We have a platform, and we have a duty to our Black members, employees, creators and talent to speak up.
— Netflix (@netflix) May 30, 2020
Current Formula one champion Lewis Hamilton has used this platform as he spoke out and criticised the silence from others in Formula One as well as his fellow drivers, “I see those of you who are staying silent, some of you the biggest of stars yet you stay silent in the midst of injustice,” as he took to Instagram to give a damning verdict on the very sport he competes in, “Not a sign from anybody in my industry which of course is a white-dominated sport.”
Sport and society are intrinsically linked wherein the notion that politics and sport should not mix is completely ignorant of the fact that sport can both reflect the best and worst of humankind.
Professional athletes that are willing to stand outside of their privileged standing and use their public profile to stand against injustice should be applauded and encouraged.
Australia itself struggles to face its own conversation which sees Aboriginal and Torres Straight Islanders aged between 15-24 almost four times more likely to commit suicide than non-indigenous people of the same age.
We as a country struggle to face these realities as highlighted when one of our most celebrated and successful sportsman Adam Goodes dared challenge the way we are educating and involving our first nation people into Australia’s cultural fabric.
The family of George Floyd have found an ally in the family of David Dungay who suffered from diabetes and schizophrenia and was in Long Bay jail in 2015 before he was held down and injected with a sedative by a justice health nurse.
Dungay repeated 12 times that he couldn’t breathe which was caught in harrowing footage before he lost consciousness and died.
Sport and race have been intertwined through history from U.S. sprinters Tommie Smith and John Carlos raising their fists at the 1968 Mexico City Olympics in protest of their countries treatment of the black community.
While modern times have seen black football players being whistled at and abused in Italy’s Serie A as well as the booing Goodes had to contend with after he spoke out against the young girl who called him an ape during an AFL game against Collingwood.
Racism is ingrained within culture and society and much of the time is pushed away from the public sphere or denied by politicians who look only to push the dominant view.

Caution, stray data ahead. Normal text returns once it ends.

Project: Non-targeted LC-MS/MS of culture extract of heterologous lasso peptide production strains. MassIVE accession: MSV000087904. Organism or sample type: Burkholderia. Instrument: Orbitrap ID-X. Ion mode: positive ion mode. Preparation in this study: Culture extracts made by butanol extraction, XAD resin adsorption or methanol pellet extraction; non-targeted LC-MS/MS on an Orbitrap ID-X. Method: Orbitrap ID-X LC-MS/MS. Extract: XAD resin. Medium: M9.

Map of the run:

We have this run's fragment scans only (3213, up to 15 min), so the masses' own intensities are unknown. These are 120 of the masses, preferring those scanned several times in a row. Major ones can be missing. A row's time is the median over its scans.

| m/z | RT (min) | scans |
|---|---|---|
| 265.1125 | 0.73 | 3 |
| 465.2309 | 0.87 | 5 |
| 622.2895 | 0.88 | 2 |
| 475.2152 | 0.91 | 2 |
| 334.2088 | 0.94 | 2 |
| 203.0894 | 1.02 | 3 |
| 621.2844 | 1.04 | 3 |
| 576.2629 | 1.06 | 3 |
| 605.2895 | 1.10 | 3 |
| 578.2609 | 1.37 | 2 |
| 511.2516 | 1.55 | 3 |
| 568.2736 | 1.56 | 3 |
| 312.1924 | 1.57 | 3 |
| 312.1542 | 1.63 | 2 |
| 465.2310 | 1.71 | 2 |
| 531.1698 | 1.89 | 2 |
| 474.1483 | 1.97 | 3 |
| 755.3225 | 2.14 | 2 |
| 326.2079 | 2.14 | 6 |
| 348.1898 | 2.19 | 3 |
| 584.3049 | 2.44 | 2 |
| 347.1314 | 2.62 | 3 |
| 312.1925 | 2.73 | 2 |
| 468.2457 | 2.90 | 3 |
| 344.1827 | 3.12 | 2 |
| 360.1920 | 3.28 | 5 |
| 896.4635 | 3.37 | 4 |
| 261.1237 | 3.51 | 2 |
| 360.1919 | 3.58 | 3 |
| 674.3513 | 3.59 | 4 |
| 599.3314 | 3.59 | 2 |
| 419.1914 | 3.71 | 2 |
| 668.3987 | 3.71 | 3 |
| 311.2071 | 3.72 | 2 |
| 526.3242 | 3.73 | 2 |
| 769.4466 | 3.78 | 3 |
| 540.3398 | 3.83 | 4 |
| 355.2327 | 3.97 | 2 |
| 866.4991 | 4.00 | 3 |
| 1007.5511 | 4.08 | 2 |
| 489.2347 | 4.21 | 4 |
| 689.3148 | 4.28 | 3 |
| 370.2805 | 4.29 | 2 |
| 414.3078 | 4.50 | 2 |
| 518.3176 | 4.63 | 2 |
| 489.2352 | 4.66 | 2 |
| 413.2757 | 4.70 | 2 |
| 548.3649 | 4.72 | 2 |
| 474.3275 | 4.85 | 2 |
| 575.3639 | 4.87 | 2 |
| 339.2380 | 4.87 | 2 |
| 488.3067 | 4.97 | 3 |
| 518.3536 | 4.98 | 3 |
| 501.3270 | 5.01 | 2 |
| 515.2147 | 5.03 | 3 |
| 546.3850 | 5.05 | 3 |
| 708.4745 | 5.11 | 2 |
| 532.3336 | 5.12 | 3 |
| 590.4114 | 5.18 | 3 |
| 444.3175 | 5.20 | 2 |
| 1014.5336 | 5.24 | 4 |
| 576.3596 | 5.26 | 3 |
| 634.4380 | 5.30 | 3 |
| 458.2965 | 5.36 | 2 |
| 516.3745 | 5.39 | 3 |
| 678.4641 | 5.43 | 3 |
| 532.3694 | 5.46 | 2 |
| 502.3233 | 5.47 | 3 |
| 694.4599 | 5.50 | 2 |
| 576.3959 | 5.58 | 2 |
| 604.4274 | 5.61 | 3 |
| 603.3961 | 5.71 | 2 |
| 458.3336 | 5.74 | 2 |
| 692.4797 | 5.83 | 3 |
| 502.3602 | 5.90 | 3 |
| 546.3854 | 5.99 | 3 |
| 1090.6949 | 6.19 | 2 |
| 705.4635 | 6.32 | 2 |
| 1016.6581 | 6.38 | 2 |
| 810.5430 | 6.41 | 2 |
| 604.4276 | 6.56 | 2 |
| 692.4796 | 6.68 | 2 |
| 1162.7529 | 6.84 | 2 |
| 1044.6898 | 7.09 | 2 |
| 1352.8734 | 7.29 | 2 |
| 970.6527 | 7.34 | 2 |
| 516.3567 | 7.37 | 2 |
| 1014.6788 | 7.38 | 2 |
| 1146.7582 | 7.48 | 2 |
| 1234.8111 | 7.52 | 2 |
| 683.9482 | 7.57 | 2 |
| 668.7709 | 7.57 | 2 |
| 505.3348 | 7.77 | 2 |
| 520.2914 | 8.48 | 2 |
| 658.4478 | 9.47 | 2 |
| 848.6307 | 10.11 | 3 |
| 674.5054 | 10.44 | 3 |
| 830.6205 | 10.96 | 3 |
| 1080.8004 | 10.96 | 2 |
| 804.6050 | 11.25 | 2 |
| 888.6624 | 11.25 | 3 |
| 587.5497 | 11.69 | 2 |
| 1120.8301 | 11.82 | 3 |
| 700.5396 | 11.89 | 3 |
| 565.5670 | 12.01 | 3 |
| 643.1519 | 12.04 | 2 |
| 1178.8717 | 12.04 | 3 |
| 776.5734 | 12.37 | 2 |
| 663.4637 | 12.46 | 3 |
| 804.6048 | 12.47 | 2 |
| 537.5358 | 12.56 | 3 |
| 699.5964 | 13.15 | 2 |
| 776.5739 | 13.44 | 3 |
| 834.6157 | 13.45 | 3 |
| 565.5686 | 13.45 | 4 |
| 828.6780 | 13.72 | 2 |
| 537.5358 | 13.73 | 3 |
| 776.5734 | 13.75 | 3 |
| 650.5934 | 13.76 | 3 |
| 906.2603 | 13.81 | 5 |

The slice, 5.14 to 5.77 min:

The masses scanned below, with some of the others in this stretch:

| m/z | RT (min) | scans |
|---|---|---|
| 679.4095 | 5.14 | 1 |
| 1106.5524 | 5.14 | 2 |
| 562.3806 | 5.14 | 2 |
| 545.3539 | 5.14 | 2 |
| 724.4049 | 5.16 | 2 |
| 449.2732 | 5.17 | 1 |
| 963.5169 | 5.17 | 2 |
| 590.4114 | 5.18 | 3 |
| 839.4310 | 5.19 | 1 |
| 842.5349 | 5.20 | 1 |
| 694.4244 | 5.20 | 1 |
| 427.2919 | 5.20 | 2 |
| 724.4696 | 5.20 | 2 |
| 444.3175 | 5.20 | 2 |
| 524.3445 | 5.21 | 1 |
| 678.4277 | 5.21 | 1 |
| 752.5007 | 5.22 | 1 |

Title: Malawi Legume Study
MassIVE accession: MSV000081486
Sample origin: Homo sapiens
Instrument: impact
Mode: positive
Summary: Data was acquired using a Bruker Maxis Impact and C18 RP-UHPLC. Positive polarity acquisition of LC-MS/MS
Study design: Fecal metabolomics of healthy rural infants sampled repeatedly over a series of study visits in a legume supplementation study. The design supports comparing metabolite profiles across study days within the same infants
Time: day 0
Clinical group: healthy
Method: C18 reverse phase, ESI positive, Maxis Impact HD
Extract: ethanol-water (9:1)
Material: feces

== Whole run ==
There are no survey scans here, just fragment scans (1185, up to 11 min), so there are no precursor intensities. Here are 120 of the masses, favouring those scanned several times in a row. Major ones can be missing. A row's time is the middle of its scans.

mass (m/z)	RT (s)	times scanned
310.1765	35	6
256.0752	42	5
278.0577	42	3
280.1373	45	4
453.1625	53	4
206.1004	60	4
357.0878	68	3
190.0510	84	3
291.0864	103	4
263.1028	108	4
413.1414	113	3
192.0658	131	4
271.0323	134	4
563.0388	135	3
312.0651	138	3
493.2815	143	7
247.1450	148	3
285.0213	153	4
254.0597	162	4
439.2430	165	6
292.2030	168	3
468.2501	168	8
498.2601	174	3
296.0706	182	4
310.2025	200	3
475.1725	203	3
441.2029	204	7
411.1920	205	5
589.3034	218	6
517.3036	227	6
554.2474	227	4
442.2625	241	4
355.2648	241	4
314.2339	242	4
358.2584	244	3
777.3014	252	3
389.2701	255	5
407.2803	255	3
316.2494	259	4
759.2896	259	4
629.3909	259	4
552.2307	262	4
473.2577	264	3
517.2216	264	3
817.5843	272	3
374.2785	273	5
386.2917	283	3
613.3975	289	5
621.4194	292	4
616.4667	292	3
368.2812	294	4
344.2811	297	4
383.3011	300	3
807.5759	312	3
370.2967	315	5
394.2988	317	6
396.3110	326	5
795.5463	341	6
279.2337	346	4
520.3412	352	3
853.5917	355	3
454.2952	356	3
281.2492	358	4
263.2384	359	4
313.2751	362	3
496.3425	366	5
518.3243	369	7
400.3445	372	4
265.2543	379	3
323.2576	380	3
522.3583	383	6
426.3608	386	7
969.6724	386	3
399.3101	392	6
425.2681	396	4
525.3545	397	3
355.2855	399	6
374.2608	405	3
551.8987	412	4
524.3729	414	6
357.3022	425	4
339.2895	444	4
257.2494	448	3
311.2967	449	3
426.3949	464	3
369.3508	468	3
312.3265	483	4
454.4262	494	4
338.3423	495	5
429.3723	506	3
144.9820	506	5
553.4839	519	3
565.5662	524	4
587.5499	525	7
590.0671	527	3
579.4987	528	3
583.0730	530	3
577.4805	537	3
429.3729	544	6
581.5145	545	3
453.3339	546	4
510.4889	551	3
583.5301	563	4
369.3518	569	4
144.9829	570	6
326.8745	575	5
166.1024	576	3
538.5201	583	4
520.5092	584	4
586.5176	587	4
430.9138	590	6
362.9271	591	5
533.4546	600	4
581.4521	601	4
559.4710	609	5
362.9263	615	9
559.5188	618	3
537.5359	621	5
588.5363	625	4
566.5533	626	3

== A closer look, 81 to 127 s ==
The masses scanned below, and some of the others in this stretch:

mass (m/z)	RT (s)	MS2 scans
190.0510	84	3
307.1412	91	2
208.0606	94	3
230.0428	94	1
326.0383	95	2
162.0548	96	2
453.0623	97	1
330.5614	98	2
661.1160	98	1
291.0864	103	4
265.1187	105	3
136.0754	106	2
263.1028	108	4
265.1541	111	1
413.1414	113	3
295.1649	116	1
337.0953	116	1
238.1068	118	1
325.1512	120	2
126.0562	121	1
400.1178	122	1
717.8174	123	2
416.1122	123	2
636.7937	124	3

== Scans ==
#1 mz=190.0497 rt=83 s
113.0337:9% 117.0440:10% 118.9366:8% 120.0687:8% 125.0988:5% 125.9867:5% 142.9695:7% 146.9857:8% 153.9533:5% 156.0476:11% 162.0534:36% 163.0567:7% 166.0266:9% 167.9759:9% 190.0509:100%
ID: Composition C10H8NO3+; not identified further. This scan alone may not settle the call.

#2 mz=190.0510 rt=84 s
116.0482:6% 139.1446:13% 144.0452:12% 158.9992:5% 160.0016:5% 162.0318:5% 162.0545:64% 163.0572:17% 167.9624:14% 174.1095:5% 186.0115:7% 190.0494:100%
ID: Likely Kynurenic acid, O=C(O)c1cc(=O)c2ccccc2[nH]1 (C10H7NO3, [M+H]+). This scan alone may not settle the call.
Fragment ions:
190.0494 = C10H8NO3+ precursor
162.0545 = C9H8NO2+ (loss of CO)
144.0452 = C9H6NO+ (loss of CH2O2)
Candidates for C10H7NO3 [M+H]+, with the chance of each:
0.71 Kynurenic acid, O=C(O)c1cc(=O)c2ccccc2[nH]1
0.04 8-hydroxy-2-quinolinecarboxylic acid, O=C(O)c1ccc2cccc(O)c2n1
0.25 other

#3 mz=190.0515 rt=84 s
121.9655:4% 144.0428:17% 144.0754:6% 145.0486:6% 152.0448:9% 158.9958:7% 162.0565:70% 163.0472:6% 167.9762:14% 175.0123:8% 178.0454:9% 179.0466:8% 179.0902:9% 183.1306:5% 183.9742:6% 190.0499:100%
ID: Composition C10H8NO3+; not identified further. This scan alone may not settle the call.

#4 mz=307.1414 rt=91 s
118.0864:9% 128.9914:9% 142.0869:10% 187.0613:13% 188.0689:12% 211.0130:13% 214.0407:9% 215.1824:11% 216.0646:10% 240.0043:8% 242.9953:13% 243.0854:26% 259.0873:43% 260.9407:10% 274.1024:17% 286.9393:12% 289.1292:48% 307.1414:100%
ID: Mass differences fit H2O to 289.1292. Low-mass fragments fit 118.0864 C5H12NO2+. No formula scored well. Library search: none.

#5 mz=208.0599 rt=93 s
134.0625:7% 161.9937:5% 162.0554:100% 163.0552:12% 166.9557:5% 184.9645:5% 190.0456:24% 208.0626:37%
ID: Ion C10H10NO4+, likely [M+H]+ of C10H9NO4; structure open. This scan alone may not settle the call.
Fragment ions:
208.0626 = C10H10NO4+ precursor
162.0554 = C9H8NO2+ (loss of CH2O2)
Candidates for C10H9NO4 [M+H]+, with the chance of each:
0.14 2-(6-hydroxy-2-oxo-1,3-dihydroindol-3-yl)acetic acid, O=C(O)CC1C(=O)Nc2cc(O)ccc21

Infamous rappers and groups such as Tupac Shakur and N.W.A. challenged these social norms with their powerful and politically charged lyrics in the early 90s.
They were criticised for their violent imagery and lyrics which discussed police brutality and the oppression African-Americans faced within their communities. This message continues to be echoed in this latest incident wherein the white middle class commentary yet again is failing to acknowledge the roots of these protests.
Sport and its representatives now have a responsibility to stand up to this injustice and make its voice heard. The public platform that many of these athletes earn through their standing in society must be utilised to inspire as well as educate and speak to the people they inspire each week through their sporting talents.
NBA legend Kareem Abdul-Jabbar perfectly encapsulated the angry reaction which has followed Floyd’s death, “African-Americans have been living in a burning building for many years, choking on the smoke as the flames burn closer and closer. Racism in America is like dust in the air. It seems invisible- even if you’re choking on it-until you let the sun in.”
This sentiment runs true in a country like Australia wherein our first nation people are not even acknowledged in the Constitution and are pushed to the side when it comes to telling the complete story of this country.
Sport is inevitably looking to resume battles on the field but in fact it may be the battles off the field which ultimately shape the sporting year of 2020.